Peleg: There's a lot of questions in that question.
Joanna: Yeah, sorry.
Peleg: Let me address the money part of it, because that's a question that I hear often, ‘How can you afford to take six months off?' A few years ago, I took two years off from work and traveled the world, on a travel sabbatical.
At the time, when I did that, those two years cost me about $150,000 in travel costs. And I did not have $150,000 in travel costs to expend when I started my journey. I had about 50, and I thought, ‘Okay, let's see how long it lasts. I'll finish this experience when the money runs out.'
Well, the money ran out after about eight months, and I wasn't done. I wasn't done traveling. I just felt like there's still more that I need to experience out there in the world. And I was going through a whole other personal issues that were being looked at and healed at the same time.
I'm telling you this because what I've learned about money is that money and creativity go hand in hand. And it wasn't until I was 43 years old…I became financially free at 43. And it was a goal that I had set to myself since I started working. I want to become financially free by 43. In rhymed. It sounded good. It was sexy.
I thought, ‘I'm gonna put that out there as something I want to achieve.' I turned 42, and I did not at all feel like I was financially free. And right about at that same time, another teacher showed up, that clearly had some insights around money that I wasn't really exposed to.
What I learned from this teacher, in particular, was that money and creativity go hand in hand together, that money is not oxygen. If I want money, I can go and create money, but I never actually connected the dots, that if I want to create money, really, what I need to tap into is my creativity. And if I take my creativity, and add a way of serving people to that, money happens.
That's really how I started experiencing my life from that point is this flow, this ease, this sense of abundance, that there's always money there.
All I just need to do is just turn on my creativity, and channel it in a way that creates money.
So, when it was time to continue my sabbatical and continue traveling, and I realized, okay, I'm going to live on my credit card for about a year now, and I'm going to rack up a debt, and that's okay, because I know that I have a well of creativity, so that when I'm back on the other side of my time off, all I have to do is just tap into that creativity, and create money again. That's exactly kind of what happened.
Money has stopped becoming oxygen for me, and I stopped attaching money to my own worth and time. In other words, I don't work for money. In other words, I don't sell my time for money, or I don't feel like I'm ‘earning money.'
‘I'm earning money' is a concept that I've really deleted out of my vocabulary, because as soon as I say ‘earn,' my own self-worth gets attached to that as well. My own value gets attached to that. So if I'm not ‘earning money,' well, that opens up a space for self-judgment, for fear, for all of that.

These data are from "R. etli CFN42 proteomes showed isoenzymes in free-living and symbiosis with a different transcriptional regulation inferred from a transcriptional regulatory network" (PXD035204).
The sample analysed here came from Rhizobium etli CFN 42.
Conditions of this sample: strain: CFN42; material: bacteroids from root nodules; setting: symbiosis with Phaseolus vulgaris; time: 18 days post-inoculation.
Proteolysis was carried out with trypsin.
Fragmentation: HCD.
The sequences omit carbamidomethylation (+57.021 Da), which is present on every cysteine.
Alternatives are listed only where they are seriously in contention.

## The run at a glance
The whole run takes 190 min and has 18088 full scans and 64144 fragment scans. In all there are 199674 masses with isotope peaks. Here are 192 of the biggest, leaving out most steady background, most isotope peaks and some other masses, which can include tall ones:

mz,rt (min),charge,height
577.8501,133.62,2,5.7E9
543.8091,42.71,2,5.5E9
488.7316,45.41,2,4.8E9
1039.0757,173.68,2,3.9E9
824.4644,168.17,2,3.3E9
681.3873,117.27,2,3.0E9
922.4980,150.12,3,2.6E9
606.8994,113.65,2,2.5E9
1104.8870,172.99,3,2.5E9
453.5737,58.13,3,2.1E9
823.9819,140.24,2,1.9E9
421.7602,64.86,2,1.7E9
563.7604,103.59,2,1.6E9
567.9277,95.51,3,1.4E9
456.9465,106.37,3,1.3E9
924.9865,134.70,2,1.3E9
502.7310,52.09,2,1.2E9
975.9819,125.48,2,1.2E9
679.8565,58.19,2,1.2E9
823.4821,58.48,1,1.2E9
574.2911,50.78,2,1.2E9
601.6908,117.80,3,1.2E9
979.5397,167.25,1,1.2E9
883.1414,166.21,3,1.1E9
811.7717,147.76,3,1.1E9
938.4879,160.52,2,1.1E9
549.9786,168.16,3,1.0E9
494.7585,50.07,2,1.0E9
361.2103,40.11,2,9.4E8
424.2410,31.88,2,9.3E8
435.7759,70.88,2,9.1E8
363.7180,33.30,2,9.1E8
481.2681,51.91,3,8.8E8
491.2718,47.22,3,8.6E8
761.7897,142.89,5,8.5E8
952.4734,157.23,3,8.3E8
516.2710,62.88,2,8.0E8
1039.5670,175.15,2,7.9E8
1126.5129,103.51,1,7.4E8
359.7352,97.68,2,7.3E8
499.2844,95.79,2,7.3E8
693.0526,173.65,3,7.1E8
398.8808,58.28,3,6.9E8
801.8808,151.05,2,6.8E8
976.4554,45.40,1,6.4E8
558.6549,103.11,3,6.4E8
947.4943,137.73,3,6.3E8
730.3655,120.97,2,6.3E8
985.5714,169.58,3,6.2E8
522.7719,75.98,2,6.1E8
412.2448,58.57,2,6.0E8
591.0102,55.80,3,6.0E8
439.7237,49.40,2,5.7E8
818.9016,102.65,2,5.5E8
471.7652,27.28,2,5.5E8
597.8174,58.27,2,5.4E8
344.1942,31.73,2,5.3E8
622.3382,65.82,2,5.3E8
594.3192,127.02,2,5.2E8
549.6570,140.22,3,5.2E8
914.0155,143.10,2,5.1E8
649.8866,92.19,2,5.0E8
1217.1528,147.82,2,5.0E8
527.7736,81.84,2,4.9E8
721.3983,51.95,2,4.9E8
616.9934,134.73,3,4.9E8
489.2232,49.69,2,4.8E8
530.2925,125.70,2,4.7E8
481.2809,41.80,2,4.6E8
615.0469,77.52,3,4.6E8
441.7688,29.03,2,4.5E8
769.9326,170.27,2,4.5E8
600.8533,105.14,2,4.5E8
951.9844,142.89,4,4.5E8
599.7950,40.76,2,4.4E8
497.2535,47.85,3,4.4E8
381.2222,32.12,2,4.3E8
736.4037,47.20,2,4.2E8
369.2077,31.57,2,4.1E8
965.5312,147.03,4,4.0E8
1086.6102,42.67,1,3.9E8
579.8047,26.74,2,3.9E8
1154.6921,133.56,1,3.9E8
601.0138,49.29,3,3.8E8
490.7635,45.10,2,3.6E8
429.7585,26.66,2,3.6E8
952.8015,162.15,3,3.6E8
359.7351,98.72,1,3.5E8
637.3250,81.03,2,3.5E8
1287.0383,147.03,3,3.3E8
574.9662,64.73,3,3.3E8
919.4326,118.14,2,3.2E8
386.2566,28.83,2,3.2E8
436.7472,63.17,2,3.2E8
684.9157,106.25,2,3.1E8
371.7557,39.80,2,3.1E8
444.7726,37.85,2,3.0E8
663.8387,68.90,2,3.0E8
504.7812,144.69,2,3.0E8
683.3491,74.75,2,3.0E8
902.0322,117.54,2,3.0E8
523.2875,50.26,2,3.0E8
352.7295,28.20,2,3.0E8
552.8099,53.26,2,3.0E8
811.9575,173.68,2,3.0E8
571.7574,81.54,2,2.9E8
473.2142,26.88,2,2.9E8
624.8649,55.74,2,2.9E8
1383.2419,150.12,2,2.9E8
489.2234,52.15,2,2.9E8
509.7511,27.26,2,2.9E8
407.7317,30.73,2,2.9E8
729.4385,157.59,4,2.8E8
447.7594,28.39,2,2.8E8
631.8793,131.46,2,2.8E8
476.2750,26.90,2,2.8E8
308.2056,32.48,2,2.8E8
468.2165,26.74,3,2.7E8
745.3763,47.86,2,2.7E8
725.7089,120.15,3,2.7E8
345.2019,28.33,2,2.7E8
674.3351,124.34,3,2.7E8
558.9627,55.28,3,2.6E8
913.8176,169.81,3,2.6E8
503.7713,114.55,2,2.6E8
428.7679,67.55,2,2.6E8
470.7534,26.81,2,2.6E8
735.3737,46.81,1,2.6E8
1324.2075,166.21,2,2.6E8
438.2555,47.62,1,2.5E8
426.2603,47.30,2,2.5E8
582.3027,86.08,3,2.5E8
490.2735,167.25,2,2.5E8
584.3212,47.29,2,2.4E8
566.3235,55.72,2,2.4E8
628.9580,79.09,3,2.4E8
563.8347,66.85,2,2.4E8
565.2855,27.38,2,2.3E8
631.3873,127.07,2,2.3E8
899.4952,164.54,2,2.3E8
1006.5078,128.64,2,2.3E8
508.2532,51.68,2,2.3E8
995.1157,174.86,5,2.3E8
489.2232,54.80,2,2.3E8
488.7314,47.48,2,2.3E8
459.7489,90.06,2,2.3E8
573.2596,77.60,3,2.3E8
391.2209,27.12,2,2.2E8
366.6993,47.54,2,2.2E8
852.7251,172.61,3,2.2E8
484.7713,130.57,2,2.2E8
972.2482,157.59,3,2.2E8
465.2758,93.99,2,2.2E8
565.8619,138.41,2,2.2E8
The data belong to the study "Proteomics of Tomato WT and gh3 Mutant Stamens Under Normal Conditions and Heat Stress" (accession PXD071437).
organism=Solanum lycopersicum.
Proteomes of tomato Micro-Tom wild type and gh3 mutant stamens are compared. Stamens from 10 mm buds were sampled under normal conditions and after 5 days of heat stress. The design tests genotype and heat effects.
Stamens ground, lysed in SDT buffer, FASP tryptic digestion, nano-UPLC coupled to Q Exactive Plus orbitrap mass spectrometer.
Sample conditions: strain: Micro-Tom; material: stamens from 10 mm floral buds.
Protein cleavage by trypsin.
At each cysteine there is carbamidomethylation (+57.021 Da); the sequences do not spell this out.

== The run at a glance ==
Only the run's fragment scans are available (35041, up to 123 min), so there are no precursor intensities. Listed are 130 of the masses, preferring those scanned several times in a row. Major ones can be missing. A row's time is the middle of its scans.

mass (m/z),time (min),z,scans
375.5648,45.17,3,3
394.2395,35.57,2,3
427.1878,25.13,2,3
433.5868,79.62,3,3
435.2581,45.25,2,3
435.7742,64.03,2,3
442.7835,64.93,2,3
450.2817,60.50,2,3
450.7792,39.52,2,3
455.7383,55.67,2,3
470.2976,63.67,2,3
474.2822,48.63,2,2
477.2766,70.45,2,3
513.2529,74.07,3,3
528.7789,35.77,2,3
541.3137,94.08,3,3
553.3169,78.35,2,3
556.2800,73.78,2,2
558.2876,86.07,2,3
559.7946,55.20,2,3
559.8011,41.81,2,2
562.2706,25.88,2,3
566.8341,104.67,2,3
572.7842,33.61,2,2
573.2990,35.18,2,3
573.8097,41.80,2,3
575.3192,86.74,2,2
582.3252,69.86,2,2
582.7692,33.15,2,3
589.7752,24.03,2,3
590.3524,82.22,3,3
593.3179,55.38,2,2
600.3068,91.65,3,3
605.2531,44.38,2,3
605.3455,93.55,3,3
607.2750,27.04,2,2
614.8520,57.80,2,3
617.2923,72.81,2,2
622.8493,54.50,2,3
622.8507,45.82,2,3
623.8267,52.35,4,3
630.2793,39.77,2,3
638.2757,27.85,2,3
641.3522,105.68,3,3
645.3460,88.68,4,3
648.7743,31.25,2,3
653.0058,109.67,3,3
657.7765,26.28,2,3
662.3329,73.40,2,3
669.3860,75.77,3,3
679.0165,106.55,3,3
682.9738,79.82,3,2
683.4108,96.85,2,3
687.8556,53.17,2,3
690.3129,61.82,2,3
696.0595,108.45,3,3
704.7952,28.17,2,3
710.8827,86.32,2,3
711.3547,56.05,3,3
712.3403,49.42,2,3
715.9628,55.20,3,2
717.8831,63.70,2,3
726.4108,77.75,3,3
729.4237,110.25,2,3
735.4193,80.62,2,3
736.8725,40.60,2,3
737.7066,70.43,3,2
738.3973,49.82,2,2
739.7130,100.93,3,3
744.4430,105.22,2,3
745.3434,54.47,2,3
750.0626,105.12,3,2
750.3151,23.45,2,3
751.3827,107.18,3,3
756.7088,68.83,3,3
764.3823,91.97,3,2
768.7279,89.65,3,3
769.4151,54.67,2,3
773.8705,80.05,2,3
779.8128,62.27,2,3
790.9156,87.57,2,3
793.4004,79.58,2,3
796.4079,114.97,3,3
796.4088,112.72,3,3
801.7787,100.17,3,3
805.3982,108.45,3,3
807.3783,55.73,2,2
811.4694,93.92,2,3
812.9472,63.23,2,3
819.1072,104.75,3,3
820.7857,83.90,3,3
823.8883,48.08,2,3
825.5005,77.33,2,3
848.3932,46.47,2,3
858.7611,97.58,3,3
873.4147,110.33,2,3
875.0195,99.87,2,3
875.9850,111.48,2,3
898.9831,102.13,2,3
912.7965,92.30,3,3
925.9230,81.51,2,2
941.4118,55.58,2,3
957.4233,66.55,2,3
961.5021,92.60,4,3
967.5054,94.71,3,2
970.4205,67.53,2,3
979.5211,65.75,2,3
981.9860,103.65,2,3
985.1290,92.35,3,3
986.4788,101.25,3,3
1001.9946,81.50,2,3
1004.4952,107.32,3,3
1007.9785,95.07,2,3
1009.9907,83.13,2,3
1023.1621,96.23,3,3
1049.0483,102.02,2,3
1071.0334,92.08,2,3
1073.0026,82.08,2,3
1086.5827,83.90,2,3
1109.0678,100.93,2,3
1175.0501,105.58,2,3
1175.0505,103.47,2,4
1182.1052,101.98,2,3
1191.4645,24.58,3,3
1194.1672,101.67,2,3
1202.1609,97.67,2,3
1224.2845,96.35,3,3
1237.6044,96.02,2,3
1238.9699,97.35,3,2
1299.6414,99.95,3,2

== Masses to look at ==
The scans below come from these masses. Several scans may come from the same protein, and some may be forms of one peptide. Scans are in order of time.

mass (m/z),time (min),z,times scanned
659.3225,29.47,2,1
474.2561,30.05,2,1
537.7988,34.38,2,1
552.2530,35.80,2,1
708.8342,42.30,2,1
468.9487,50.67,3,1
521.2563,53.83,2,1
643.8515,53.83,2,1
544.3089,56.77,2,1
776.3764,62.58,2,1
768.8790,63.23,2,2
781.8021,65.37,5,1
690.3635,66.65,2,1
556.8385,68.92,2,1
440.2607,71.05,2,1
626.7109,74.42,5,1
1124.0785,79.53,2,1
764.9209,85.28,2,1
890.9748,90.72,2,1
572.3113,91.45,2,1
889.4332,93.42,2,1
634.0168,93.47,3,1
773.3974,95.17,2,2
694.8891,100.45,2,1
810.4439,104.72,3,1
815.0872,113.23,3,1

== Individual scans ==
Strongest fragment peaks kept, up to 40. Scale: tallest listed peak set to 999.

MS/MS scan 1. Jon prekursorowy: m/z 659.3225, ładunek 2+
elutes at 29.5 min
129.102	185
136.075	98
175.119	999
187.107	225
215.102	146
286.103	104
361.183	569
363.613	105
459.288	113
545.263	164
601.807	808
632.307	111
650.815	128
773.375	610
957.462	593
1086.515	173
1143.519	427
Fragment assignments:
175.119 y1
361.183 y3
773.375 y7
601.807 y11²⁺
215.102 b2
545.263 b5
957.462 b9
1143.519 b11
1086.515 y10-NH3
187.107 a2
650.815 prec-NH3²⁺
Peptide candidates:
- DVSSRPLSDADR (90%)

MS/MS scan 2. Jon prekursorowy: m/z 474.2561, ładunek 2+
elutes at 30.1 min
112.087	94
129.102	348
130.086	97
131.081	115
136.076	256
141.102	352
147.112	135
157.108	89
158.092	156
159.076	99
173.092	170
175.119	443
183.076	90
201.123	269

I would encourage you to stop thinking about earning money, and begin to think about creating money. And as artists, as creators, if we really get in touch with that part of ourselves, and if that muscle is really strong and active, not only in what we do for a living, not only, let's say, in the writing that I do for my work, or the designing that I do for my work.
If I'm truly creative in my life, I bring that creativity to every aspect of my life, including money. I bring that creativity to my relationships. I bring that creativity to the way I communicate. It's endless applications of my creativity.
We have to tap into it first. We have to keep it alive. To me, that's the most important spiritual practice that I engage in, is keeping my creativity alive.
Joanna: That sabbatical was a decision to take a step back from the serving other people part, and go back to serving just your creativity for a period?
Peleg: That was part of it. This recent one that I just took, it was an intention that was to take three months off, and then go back into work, and we going back to that overachiever part of who we are, right?
I finished my client commitments for the year, and all of a sudden, I had this three months. So, guess what I did in those three months? I filled them up with projects. I'm going to remodel this part of the house, and I'm going to take this marketing course that I've been meaning to take.
I really didn't put too much time into my own creativity, because I wanted to accomplish these things while I'm having this time off. Two months into the sabbatical, I hit a wall and realized, wait a minute, this is not rest. I'm not really feeling like I'm getting back into my artistry again, so I need to extend this time.
I basically just said, ‘Okay, I'm giving myself permission to extend my sabbatical from three months to six months, and go into a more quiet space, a space where there's really no commitments on the calendar.‘ Nothing.
I wanted to see what would it be like to actually live without a calendar, without appointments. I remember just thinking it in the beginning, give me anxiety, because I'm so dependent on my calendar and my schedule, and for so many different parts of my life.